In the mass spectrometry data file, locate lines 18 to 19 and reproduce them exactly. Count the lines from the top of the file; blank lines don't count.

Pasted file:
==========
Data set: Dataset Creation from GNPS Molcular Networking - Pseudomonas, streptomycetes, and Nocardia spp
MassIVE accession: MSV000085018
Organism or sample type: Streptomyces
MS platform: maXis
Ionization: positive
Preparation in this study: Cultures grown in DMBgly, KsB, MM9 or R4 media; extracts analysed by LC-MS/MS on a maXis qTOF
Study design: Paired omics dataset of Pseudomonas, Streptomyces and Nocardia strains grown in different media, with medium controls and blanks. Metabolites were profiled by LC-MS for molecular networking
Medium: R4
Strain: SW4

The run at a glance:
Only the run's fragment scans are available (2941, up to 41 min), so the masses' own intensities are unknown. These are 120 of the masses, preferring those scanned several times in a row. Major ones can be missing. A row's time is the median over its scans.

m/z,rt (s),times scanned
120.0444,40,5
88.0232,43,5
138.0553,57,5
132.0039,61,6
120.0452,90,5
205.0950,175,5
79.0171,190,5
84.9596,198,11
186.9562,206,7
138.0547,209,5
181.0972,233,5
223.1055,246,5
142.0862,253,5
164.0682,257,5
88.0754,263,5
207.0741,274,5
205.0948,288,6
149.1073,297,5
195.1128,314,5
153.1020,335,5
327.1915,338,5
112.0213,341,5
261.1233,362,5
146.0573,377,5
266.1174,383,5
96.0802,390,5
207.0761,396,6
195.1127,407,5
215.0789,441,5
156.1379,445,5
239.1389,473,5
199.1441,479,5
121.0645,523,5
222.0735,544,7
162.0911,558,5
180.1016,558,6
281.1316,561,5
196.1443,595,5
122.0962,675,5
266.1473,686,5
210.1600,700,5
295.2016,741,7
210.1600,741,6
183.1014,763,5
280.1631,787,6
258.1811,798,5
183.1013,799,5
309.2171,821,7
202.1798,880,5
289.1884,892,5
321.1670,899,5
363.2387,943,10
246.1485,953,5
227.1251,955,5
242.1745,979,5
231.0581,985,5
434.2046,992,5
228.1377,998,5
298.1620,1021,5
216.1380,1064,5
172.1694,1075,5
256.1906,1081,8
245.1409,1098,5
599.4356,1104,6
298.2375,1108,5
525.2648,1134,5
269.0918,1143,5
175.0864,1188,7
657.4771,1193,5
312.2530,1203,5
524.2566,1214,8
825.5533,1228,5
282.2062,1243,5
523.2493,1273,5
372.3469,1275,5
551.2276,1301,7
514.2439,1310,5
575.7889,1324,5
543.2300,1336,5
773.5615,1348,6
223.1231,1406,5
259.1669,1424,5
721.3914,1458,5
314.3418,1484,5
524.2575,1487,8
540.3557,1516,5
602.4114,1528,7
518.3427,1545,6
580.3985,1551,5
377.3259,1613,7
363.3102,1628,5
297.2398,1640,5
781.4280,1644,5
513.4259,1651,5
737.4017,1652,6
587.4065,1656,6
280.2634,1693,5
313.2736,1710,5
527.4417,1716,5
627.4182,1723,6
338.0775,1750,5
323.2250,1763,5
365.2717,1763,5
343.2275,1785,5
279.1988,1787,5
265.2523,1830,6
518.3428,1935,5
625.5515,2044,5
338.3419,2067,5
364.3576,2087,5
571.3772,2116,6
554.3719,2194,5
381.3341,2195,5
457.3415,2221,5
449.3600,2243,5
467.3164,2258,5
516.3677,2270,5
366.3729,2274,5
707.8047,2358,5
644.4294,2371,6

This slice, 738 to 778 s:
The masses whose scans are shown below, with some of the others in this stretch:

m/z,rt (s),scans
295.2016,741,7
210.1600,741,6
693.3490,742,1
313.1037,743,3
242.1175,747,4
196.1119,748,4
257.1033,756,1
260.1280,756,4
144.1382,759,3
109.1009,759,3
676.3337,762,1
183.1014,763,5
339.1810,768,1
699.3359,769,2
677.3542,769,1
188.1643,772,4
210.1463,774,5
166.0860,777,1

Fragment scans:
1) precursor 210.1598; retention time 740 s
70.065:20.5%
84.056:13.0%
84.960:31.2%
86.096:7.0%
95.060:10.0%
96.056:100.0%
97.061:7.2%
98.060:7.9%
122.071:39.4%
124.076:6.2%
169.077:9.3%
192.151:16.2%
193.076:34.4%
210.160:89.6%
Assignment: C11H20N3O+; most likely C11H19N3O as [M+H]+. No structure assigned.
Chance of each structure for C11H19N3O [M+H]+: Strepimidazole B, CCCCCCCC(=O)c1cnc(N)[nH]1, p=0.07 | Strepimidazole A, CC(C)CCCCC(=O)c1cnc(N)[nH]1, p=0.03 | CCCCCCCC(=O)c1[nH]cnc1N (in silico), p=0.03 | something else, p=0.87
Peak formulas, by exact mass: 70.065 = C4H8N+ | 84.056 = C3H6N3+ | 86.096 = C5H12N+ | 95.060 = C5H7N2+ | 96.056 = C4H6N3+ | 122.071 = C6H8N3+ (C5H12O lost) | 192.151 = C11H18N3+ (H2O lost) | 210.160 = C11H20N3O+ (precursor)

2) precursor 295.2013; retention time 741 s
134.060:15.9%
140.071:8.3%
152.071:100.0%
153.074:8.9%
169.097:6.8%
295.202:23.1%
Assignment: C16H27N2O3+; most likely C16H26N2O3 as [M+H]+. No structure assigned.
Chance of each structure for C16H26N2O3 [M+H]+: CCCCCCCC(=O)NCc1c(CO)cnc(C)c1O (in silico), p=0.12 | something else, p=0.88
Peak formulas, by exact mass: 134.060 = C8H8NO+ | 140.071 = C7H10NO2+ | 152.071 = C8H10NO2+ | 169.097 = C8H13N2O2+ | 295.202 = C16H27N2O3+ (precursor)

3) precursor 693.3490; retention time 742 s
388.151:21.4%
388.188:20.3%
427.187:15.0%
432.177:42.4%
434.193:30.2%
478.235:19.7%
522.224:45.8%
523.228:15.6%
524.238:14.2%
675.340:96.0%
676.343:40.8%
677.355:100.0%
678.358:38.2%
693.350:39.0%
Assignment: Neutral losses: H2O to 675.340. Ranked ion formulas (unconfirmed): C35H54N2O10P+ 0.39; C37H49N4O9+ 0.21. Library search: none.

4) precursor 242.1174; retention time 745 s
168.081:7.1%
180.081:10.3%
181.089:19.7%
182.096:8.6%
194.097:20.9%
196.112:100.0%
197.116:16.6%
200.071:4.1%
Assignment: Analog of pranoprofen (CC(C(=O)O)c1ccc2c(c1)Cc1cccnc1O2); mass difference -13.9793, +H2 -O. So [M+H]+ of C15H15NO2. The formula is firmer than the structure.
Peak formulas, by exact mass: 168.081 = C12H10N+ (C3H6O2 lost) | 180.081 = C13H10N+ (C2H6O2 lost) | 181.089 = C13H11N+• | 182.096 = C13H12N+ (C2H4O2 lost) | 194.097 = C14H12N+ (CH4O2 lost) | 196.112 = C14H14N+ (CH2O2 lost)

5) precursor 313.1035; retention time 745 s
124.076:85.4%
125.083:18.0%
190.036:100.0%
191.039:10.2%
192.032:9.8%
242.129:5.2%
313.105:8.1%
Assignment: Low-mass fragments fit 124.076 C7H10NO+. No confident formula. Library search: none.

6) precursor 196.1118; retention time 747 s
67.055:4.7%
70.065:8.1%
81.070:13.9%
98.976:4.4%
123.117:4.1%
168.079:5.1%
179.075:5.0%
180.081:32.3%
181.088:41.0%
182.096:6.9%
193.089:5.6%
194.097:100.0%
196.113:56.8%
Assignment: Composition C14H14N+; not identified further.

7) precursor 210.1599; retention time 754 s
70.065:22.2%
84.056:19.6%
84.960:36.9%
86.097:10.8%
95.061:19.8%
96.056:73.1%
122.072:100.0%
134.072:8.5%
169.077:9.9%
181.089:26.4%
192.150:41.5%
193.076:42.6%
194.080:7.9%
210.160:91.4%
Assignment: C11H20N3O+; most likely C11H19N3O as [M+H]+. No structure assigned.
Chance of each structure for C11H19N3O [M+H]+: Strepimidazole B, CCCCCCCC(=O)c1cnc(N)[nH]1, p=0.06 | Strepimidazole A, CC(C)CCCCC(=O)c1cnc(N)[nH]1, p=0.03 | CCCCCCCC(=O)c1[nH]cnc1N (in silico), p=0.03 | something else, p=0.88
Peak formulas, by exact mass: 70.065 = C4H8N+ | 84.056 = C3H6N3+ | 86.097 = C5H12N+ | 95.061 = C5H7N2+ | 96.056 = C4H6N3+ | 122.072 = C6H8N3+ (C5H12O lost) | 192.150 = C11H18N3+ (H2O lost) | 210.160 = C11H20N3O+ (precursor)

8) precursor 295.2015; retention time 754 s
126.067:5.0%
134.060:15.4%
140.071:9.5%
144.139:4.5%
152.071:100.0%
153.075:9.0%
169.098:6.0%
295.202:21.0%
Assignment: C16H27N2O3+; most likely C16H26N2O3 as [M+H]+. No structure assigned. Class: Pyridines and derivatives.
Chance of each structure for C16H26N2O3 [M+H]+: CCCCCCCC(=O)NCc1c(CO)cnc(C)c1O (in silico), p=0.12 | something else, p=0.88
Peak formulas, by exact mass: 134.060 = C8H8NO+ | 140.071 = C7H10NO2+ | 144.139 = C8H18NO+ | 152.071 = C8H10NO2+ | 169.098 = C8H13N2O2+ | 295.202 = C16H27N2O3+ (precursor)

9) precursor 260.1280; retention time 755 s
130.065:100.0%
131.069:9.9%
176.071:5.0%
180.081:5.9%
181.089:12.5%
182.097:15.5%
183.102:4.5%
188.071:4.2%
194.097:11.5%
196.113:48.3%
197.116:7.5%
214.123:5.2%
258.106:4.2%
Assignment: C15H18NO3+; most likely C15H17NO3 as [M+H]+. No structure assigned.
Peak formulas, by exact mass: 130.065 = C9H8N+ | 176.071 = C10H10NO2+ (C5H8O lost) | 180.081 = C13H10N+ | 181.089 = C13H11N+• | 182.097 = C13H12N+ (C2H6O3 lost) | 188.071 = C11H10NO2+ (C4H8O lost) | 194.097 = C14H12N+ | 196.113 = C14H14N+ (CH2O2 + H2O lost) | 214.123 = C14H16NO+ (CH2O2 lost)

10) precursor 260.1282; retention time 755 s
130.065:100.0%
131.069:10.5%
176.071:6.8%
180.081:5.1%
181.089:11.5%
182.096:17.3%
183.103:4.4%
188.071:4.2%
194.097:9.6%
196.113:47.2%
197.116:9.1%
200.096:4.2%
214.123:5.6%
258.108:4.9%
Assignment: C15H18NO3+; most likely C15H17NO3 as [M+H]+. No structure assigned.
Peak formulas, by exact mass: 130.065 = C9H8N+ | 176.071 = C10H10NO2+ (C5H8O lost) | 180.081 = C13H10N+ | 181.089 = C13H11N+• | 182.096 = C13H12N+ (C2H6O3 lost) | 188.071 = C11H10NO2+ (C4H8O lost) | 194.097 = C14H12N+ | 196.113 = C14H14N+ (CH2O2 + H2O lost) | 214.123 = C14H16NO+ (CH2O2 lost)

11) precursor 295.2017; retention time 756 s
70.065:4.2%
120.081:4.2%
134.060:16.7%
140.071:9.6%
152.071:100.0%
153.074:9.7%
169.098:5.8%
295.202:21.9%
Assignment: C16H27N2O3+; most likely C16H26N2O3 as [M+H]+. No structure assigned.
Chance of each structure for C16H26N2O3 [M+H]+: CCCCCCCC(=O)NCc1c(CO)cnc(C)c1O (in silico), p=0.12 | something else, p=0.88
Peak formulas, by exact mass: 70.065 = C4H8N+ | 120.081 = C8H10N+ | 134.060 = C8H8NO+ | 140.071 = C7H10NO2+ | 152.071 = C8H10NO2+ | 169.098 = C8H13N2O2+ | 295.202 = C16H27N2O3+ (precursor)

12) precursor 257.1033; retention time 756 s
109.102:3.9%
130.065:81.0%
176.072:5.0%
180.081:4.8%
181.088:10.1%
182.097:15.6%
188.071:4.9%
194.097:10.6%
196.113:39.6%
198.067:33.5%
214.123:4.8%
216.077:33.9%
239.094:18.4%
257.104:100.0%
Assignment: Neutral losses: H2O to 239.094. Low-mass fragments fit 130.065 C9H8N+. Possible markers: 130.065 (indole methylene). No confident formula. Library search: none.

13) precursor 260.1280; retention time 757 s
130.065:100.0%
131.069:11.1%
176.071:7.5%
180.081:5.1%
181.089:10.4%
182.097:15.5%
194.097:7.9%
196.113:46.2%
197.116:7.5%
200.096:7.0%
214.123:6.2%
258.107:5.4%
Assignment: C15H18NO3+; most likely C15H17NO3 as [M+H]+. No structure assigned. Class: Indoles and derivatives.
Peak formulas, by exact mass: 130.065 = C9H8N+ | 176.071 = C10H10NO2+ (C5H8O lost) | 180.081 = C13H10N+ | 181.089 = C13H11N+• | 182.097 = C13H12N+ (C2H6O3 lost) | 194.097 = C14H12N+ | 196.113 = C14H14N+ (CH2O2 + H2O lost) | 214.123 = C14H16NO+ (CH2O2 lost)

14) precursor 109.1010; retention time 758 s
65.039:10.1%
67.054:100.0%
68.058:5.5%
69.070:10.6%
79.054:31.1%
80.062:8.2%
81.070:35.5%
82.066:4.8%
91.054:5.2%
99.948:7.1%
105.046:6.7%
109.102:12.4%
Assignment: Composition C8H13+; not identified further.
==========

205.0950,175,5
79.0171,190,5